The game begins several years after the conquest of the Tiers, the last major region that resisted Kyros' rule. A new rebellion has risen in the Tiers kingdom of Apex, in the region of Vendrien's Well, and Kyros has grown angry with her armies' failure to quell it. The Fatebinder is dispatched to Vendrien's Well to resolve the bickering generals' disputes and end the siege of the rebel fortress, or every living thing in that region will be destroyed by one of Kyros' Edicts, a form of magical superweapon and one of the few ways Kyros directly enforces order throughout the realm. Working together with Graven Ashe, Archon of War and leader of the Disfavored, and the Voices of Nerat, Archon of Secrets and leader of the Scarlet Chorus, the Fatebinder fights their way through the rebel forces to reach their fortress of Ascension Hall. When the time comes to assault the fortress, however, the feud between the two Archons climaxes - after the Fatebinder chooses one of the two armies to lead the assault, the other declares war on the opposing army in outrage. Despite this sudden conflict, the Fatebinder penetrates Ascension Hall and ends the siege with the help of their chosen army. Alternatively the Fatebinder could have secretly allied themselves with the rebels and betrayed both Archons. However, after fulfilling the terms of the Edict and ending the siege, the diffused magic alters the Fatebinder in unforeseen ways.

The Fatebinder finds themselves absorbing the power of Kyros' Edict and transported to the summit of the Mountain Spire, the monolithic ancient tower at the centre of Ascension Hall and one of many Spires that dot the Tiers and Northern Empire. The Fatebinder is the first person in recorded history to do so, causing much debate in Imperial and Tiersman circles. Meanwhile the feud between Ashe and Nerat boils over into a fullscale civil war, the 'War of Archons', with the Disfavored and Scarlet Chorus battling for control of the Tiers. Tunon summons the Fatebinder to his court in the Bastard City to account for their actions and tasks them with investigating both Archons for treason, as this civil war has jeopardized the pacification of the region. Allying themselves with one of the armies in the war, or neither and following their own path or fighting for the rebels, the Fatebinder sets out to discover the nature of their newfound power and their connection with the Spires, claiming new Spires and growing in power along the way.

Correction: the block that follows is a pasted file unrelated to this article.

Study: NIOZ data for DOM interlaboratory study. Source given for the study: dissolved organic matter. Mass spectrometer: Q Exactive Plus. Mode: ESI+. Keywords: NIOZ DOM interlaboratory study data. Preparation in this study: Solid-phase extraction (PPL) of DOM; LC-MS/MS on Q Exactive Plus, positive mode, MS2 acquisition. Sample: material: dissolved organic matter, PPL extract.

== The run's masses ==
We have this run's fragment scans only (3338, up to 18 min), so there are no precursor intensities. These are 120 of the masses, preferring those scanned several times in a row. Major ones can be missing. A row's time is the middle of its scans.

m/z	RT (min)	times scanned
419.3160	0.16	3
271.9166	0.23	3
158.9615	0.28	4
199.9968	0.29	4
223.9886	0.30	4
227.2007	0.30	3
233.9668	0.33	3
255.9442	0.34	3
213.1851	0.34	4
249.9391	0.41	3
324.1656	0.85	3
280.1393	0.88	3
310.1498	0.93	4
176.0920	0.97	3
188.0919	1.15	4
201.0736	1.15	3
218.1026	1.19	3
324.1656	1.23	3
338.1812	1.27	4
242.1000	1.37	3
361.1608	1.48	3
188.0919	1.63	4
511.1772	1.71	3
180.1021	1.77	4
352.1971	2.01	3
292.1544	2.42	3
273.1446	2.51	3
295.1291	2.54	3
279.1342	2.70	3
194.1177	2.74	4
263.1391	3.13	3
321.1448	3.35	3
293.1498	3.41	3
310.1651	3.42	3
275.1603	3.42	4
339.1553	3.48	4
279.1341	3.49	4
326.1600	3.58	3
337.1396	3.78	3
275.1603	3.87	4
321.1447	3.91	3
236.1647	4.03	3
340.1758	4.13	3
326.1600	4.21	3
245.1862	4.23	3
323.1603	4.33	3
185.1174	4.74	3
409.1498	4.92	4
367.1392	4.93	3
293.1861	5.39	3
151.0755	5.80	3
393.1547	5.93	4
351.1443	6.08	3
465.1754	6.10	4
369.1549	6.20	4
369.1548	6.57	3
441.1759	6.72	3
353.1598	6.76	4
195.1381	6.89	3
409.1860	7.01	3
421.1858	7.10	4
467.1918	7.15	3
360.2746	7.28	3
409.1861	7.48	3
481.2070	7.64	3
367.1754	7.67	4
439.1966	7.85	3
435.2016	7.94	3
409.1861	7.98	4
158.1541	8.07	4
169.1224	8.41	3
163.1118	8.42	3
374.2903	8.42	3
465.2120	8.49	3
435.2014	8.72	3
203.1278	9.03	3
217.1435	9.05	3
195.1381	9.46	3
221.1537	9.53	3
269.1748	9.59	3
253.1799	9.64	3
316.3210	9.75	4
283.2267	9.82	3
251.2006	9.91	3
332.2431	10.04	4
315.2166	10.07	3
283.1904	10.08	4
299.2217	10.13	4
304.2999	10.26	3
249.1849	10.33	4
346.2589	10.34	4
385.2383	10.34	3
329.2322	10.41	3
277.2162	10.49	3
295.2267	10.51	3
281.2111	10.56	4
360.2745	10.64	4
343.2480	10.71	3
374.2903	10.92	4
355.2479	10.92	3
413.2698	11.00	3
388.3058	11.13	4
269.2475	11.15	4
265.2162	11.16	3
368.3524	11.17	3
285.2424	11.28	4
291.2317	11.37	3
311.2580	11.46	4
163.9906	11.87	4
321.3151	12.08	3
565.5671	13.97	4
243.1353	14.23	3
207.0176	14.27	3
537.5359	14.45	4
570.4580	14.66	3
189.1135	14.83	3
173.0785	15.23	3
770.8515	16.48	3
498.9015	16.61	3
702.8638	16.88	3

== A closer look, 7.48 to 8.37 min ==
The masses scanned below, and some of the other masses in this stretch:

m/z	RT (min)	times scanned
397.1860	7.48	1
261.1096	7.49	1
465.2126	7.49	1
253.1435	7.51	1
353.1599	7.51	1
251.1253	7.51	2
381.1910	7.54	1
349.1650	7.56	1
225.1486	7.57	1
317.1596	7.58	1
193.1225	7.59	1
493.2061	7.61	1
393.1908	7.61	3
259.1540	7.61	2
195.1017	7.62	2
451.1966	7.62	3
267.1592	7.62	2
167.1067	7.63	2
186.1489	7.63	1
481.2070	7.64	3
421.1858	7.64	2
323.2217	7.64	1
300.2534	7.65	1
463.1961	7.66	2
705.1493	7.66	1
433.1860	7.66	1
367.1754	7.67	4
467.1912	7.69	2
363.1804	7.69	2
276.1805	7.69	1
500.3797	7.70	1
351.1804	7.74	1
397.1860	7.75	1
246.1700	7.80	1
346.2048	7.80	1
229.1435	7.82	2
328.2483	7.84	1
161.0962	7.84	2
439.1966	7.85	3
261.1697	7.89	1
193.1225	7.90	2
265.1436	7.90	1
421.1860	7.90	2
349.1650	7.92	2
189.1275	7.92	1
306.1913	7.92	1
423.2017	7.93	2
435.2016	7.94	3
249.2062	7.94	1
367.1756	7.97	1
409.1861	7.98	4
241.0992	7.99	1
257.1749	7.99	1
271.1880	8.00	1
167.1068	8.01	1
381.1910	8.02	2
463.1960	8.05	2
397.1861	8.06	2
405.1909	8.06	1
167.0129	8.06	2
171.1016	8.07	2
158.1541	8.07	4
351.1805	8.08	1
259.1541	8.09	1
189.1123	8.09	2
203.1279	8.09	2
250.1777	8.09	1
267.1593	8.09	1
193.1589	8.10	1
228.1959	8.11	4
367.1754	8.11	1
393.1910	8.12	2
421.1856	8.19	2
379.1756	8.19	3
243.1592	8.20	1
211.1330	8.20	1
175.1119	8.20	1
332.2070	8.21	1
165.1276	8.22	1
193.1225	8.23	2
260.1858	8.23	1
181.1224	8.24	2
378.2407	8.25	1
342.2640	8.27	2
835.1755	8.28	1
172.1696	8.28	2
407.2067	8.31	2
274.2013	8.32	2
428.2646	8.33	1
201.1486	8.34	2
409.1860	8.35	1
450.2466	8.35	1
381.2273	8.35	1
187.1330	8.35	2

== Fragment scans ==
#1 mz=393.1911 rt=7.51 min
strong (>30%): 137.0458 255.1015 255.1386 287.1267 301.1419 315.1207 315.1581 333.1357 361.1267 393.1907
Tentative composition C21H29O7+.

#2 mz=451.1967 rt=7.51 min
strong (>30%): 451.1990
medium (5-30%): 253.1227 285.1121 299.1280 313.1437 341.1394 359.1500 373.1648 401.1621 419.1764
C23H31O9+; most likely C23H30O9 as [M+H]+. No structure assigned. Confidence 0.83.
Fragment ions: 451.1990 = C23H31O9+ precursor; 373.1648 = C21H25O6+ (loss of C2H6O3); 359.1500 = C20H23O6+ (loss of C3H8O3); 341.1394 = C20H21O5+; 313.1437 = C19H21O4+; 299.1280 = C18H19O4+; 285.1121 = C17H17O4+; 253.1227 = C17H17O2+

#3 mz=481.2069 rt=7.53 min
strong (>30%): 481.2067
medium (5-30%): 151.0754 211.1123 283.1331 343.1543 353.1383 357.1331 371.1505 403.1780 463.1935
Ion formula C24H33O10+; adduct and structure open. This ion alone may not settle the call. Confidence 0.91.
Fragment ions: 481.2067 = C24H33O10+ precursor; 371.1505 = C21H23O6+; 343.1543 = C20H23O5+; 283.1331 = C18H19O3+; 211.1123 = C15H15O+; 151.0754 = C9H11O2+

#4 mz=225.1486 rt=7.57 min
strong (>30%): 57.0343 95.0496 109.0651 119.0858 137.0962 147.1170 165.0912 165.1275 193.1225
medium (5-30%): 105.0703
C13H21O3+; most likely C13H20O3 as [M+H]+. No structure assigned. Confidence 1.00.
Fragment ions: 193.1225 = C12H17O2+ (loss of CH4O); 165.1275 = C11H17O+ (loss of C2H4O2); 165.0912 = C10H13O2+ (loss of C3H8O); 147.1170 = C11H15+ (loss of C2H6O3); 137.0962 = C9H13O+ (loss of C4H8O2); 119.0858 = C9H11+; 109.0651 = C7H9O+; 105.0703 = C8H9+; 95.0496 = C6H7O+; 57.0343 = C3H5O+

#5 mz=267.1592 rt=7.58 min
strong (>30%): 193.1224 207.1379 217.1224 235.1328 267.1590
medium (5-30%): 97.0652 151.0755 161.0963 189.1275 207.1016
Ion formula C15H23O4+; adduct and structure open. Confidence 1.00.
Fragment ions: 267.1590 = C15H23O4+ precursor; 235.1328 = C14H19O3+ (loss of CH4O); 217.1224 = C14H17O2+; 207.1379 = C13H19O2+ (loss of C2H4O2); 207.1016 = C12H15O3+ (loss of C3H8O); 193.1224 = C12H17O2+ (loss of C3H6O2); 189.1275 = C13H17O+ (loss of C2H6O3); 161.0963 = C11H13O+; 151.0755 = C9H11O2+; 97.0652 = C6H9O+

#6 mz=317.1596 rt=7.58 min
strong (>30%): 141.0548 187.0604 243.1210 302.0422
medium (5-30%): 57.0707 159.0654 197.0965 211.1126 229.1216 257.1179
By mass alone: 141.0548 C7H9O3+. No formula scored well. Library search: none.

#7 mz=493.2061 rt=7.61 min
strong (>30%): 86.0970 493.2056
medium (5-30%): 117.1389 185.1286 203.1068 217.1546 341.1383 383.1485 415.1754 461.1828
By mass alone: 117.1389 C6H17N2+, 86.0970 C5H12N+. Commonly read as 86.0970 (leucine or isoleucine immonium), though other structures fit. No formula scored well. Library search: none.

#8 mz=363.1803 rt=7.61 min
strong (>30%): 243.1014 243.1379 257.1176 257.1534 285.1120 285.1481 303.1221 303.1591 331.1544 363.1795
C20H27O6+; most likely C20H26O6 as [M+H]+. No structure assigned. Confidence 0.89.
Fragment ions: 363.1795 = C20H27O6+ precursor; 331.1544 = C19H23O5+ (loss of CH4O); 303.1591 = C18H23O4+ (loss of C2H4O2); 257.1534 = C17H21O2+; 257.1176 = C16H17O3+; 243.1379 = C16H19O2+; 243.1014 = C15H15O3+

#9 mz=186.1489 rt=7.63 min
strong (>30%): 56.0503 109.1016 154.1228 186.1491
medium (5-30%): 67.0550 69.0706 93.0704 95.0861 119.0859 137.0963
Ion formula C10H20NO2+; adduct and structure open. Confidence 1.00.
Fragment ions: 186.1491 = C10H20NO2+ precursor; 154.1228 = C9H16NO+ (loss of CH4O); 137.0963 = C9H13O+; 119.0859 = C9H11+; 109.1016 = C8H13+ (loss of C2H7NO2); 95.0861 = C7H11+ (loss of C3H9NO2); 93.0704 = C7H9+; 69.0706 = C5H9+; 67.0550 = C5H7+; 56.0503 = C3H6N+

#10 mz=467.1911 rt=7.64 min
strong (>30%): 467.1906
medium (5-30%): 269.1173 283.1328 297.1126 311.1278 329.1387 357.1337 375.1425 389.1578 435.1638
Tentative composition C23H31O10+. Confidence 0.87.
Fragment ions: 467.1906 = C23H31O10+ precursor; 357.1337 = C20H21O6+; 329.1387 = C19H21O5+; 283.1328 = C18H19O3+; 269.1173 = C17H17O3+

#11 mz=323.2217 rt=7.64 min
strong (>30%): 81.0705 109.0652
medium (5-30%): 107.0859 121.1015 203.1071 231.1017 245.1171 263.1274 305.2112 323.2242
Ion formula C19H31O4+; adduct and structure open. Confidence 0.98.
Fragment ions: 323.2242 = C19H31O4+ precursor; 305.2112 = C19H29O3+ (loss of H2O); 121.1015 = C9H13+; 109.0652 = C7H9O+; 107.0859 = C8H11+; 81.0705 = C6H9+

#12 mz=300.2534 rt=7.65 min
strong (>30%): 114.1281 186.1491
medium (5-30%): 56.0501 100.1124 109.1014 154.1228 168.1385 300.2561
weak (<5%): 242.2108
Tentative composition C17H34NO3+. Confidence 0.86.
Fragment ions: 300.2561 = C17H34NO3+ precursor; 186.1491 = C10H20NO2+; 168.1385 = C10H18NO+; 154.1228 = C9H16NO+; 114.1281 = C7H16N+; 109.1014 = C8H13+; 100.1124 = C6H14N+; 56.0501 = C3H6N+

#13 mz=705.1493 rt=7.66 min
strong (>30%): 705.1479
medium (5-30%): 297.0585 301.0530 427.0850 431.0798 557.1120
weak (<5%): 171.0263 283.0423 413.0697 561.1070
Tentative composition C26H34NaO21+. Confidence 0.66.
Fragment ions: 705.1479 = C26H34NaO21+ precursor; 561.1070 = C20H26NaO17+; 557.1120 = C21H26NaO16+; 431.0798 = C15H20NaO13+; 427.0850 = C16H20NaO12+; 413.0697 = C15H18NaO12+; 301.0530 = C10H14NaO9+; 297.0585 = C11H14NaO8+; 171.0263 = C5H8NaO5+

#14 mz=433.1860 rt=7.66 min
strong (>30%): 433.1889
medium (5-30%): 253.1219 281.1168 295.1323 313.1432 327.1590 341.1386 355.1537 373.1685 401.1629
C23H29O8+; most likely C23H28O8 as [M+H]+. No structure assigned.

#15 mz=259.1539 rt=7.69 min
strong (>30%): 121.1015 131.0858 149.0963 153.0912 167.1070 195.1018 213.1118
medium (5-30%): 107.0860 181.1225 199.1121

In the process of aiding in the war effort for either side, or acting to help the people of the Tiers or advance their own power, the Fatebinder finds themselves ending the three remaining Edicts of Kyros in the Tiers and absorbing their power. By killing the newborn Regent of Stalwart, or exploiting an ancient legal loophole renouncing her claims to the throne, the Fatebinder ends the Edict of Storms that had ravaged the Blade Grave. By destroying or claiming for themselves the Silent Archive of the Sages from the Burning Library, the Fatebinder ends the Edict of Fire. By killing the petrified Archon of Stone, Cairn, either by releasing his power in a pulse that made the land unlivable or by a safer method, the Fatebinder ends the Edict of Stone in the Stone Sea. Once these have been completed, enemy forces attack the Fatebinder's original Spire at Vendrien's Well. In order to defeat the enemy, the Fatebinder channels their new power into the resonator atop the Spire, casting their own Edict without Kyros - implying that Kyros' own power may have originated from the Spires.

The Fatebinder's Edict breaks the enemy army, but new threats emerge. The fact that anyone other than the Overlord could cast an Edict spreads fear and awe across the world and the Fatebinder is now officially recognized by Kyros as an Archon - some ever whisper the possibility of a new Overlord. Kyros decrees that only one Archon in the Tiers may rule the territory and orders them to fight to the death or swear loyalty. Additionally, Tunon summons the Fatebinder to court once more, Bleden Mark, Archon of Shadows, makes plans to assassinate the Fatebinder, and Kyros silently dispatches additional armies under Pox, Archon of Ruin, to wipe out the remaining combatants.